State management for the server?

While working on refactoring notespace, I realized that it is gradually starting to face the typical state management problems of application development.

In this general, I am talking about this situation.

  • The app has a global state, held in one atom.
  • There are user events (e.g., the user calls some function at the REPL).
  • There are some other events (e.g., some future has been realized).
  • The effects of these events may be either updating the global state or some side effect (e.g., writing some file).

There are some nice libraries for such situations, such as Citrus and re-frame, but they are coupled with Rum and Reagent, respectively, and require clojuresript. There is also cljfx, which is coupled with JavaFX.

Has there been an attempt to write some general-purpose library for state management of this kind, that targets JVM Clojure?

(I might end up porting some part of Citrus, but that seems to require porting some parts of Rum as well.)


It seems like you realized this too, with your post edits, but it does look like citrus is less coupled to anything than it’s readme and project deps give it credit for, and should be able to be converted to cljc fairly easily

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Thanks @jjttjj!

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@thheller gave me a good answer for a similar question a while ago:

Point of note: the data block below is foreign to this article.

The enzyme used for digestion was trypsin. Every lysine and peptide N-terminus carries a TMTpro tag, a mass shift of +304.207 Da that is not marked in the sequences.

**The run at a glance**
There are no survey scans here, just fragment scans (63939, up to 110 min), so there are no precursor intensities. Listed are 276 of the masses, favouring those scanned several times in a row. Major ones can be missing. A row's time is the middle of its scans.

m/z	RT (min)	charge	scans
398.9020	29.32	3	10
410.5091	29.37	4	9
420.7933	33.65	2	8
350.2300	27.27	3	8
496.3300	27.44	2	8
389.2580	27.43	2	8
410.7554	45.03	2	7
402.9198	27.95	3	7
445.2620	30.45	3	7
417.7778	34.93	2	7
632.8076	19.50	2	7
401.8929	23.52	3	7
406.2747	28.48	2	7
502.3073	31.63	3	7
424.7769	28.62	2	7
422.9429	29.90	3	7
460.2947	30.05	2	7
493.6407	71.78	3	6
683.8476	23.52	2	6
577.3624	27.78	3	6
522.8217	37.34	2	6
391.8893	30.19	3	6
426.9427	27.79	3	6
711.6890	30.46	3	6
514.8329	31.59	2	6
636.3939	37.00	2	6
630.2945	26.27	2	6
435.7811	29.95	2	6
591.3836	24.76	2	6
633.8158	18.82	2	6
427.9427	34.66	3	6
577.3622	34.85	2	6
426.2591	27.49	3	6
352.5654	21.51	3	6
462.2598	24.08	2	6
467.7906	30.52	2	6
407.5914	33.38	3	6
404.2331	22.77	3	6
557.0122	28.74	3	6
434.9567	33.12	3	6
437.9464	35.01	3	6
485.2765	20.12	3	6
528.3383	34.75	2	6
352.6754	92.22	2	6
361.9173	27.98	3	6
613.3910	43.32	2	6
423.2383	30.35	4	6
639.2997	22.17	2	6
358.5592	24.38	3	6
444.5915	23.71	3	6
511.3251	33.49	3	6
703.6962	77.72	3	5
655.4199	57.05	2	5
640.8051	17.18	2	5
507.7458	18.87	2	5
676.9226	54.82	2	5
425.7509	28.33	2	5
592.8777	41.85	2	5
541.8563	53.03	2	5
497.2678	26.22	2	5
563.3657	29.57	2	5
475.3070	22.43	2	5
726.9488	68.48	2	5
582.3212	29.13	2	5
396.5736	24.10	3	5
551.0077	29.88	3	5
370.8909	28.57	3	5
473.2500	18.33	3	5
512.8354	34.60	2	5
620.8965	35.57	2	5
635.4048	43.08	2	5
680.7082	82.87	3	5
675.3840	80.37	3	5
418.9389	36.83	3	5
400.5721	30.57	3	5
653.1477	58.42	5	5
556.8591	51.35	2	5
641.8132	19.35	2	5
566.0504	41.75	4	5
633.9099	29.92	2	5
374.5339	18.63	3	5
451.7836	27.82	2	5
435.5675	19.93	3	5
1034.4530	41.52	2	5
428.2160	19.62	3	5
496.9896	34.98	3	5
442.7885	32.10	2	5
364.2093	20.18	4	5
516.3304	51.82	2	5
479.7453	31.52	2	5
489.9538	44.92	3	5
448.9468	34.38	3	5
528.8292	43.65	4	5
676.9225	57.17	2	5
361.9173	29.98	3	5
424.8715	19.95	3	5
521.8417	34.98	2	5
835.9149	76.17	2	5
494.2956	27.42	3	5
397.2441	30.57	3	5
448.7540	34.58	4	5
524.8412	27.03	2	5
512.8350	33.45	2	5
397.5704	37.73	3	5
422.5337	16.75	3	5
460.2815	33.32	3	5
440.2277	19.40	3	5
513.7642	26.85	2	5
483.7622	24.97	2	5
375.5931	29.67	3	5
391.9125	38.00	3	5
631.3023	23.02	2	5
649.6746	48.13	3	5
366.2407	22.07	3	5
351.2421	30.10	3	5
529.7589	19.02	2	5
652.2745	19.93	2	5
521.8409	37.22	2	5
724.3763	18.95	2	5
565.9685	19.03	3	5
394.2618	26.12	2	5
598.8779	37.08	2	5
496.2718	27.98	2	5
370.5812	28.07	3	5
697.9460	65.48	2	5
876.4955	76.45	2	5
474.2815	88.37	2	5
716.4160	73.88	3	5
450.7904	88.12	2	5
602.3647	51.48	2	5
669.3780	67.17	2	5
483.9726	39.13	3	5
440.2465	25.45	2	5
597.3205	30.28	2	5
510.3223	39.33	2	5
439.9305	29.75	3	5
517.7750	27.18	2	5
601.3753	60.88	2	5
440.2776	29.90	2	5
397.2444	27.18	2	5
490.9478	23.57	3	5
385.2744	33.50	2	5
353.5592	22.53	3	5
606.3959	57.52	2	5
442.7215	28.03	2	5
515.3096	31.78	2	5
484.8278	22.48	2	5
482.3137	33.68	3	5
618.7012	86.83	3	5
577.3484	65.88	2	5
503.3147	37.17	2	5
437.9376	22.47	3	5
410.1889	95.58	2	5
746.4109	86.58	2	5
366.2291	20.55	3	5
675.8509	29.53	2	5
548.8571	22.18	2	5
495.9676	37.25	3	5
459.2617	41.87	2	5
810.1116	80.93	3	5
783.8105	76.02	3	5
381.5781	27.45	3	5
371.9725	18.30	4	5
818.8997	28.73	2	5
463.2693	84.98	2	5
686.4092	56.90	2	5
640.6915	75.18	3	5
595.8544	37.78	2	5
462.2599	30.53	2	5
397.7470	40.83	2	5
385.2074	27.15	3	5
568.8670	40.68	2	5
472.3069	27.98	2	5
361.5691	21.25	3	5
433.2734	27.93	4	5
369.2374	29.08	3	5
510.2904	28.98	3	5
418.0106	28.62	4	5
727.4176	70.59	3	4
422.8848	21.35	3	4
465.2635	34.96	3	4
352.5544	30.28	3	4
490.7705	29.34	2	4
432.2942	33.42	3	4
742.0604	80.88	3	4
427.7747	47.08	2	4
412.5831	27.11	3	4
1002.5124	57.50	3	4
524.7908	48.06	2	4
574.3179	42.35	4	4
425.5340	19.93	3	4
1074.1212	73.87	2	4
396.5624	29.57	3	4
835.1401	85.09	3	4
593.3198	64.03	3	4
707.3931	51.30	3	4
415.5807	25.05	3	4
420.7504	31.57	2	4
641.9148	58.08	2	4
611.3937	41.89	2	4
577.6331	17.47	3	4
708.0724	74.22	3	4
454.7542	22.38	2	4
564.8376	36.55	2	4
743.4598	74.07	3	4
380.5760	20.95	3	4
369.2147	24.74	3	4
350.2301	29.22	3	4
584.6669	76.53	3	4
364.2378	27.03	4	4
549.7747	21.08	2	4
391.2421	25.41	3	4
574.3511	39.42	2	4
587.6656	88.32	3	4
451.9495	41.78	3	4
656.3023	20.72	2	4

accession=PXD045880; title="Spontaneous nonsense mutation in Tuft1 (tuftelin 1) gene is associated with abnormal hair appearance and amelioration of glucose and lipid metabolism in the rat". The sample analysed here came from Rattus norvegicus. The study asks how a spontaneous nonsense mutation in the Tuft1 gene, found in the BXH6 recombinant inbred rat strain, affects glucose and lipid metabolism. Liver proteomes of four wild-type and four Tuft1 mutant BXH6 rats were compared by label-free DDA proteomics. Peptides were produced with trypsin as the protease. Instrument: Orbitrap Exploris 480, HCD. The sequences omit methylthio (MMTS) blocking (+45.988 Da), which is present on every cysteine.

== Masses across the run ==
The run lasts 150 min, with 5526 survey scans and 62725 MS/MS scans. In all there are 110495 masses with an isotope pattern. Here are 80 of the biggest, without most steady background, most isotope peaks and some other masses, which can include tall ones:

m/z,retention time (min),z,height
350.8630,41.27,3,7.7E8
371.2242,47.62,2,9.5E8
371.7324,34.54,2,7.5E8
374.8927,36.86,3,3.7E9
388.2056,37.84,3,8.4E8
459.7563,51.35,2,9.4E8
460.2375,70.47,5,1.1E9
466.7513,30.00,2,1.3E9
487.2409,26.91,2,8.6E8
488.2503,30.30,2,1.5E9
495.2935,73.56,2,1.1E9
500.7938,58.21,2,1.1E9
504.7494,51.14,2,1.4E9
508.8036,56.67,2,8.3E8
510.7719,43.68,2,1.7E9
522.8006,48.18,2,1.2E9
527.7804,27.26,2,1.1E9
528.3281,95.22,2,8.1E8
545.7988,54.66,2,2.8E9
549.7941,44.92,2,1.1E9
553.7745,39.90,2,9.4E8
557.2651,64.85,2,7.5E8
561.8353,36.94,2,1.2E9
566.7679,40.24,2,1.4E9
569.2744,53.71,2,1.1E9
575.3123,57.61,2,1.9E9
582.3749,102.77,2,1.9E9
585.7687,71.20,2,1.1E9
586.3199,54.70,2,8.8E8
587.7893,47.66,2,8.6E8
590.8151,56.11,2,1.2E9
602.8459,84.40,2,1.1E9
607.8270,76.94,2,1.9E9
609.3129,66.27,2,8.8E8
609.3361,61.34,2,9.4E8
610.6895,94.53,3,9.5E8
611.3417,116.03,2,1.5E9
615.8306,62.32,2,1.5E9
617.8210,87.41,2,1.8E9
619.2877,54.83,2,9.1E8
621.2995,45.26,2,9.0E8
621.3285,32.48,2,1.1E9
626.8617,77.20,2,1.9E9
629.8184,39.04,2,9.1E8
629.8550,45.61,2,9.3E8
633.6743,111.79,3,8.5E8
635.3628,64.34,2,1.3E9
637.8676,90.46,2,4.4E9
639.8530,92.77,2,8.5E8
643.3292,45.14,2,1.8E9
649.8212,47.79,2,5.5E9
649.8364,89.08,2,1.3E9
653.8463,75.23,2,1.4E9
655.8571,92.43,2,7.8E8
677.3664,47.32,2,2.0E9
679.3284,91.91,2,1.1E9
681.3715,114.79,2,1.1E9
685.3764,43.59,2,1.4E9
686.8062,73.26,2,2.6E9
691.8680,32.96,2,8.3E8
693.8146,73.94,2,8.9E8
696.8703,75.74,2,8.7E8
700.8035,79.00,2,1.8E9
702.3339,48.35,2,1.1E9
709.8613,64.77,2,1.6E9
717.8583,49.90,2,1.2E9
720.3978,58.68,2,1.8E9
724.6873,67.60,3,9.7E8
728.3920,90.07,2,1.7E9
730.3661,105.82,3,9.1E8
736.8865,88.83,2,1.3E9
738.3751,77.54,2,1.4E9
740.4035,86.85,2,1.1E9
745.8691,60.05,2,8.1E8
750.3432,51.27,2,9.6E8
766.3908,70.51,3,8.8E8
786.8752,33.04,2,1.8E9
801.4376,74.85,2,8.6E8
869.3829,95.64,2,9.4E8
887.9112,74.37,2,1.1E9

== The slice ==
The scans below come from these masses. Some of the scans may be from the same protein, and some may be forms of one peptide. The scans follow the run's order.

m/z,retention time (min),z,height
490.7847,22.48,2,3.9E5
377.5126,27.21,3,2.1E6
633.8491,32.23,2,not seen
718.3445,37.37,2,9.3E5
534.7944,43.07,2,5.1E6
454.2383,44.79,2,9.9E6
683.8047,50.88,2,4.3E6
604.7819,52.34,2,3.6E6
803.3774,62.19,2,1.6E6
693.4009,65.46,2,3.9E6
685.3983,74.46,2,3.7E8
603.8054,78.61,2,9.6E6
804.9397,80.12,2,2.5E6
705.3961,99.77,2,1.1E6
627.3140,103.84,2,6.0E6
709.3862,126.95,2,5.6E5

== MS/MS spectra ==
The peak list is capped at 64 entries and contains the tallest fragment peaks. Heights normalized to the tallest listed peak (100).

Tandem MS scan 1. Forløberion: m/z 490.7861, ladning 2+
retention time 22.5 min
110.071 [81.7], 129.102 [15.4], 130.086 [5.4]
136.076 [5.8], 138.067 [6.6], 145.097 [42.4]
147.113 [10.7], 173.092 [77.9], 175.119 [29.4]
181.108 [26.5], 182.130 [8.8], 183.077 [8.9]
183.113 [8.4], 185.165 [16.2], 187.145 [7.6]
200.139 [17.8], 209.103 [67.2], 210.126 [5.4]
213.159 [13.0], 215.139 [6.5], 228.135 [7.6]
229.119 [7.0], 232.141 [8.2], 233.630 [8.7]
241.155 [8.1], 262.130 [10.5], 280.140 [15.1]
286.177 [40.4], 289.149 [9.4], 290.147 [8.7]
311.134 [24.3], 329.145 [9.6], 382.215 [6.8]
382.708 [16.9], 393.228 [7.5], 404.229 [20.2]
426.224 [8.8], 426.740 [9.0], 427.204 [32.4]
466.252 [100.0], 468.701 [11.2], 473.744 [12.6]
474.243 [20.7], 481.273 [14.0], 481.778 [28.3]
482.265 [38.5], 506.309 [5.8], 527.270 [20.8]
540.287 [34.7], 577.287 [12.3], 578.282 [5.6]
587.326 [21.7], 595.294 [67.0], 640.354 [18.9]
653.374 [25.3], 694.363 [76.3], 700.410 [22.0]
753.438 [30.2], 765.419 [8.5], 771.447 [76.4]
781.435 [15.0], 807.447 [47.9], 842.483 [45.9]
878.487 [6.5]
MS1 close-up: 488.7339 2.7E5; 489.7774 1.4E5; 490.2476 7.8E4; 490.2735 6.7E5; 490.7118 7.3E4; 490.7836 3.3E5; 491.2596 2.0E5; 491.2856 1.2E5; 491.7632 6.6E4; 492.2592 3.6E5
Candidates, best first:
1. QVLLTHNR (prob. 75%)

I think your case with Notespace is different, though. Notespace is doing simpler than “Generic backend app 3 with external connections and a database”.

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Thanks @teodorlu, interesting!

My question is not necessarily about global vs local state, but about using systematic event dispatch like thos of citrus, re-frame, cljfx, etc. – does anybody have good examples (and libraries) doing that generically on the server side.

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What exactly is the problem you are facing? I’m not sure I’m following?


Another related thing which is fully cljc is Domino: Domino has been strange for me though. It seems good, it seems like it captures the essence of the important parts of state management. However I’ve always struggled to understand how to do stuff in domino the second I try to diverge from their basic examples (for instance, if I need to make an async request inside a domino handler which results in a callback which has data needed to change the state).

I actually have been looking for “general as possible” state management libraries myself and your post got me looking closely at citrus. And in messing with citrus I think I might be starting to “get” domino a little more. Perhaps domino attempts to be fully immutable where citrus attempts to provide the mutation layer? Maybe I need to (swap! ctx-atom domino/transact <changes>) from inside the async callbacks I have within my domino model.

I might have more thoughts on this later as I continue to think about this :slight_smile: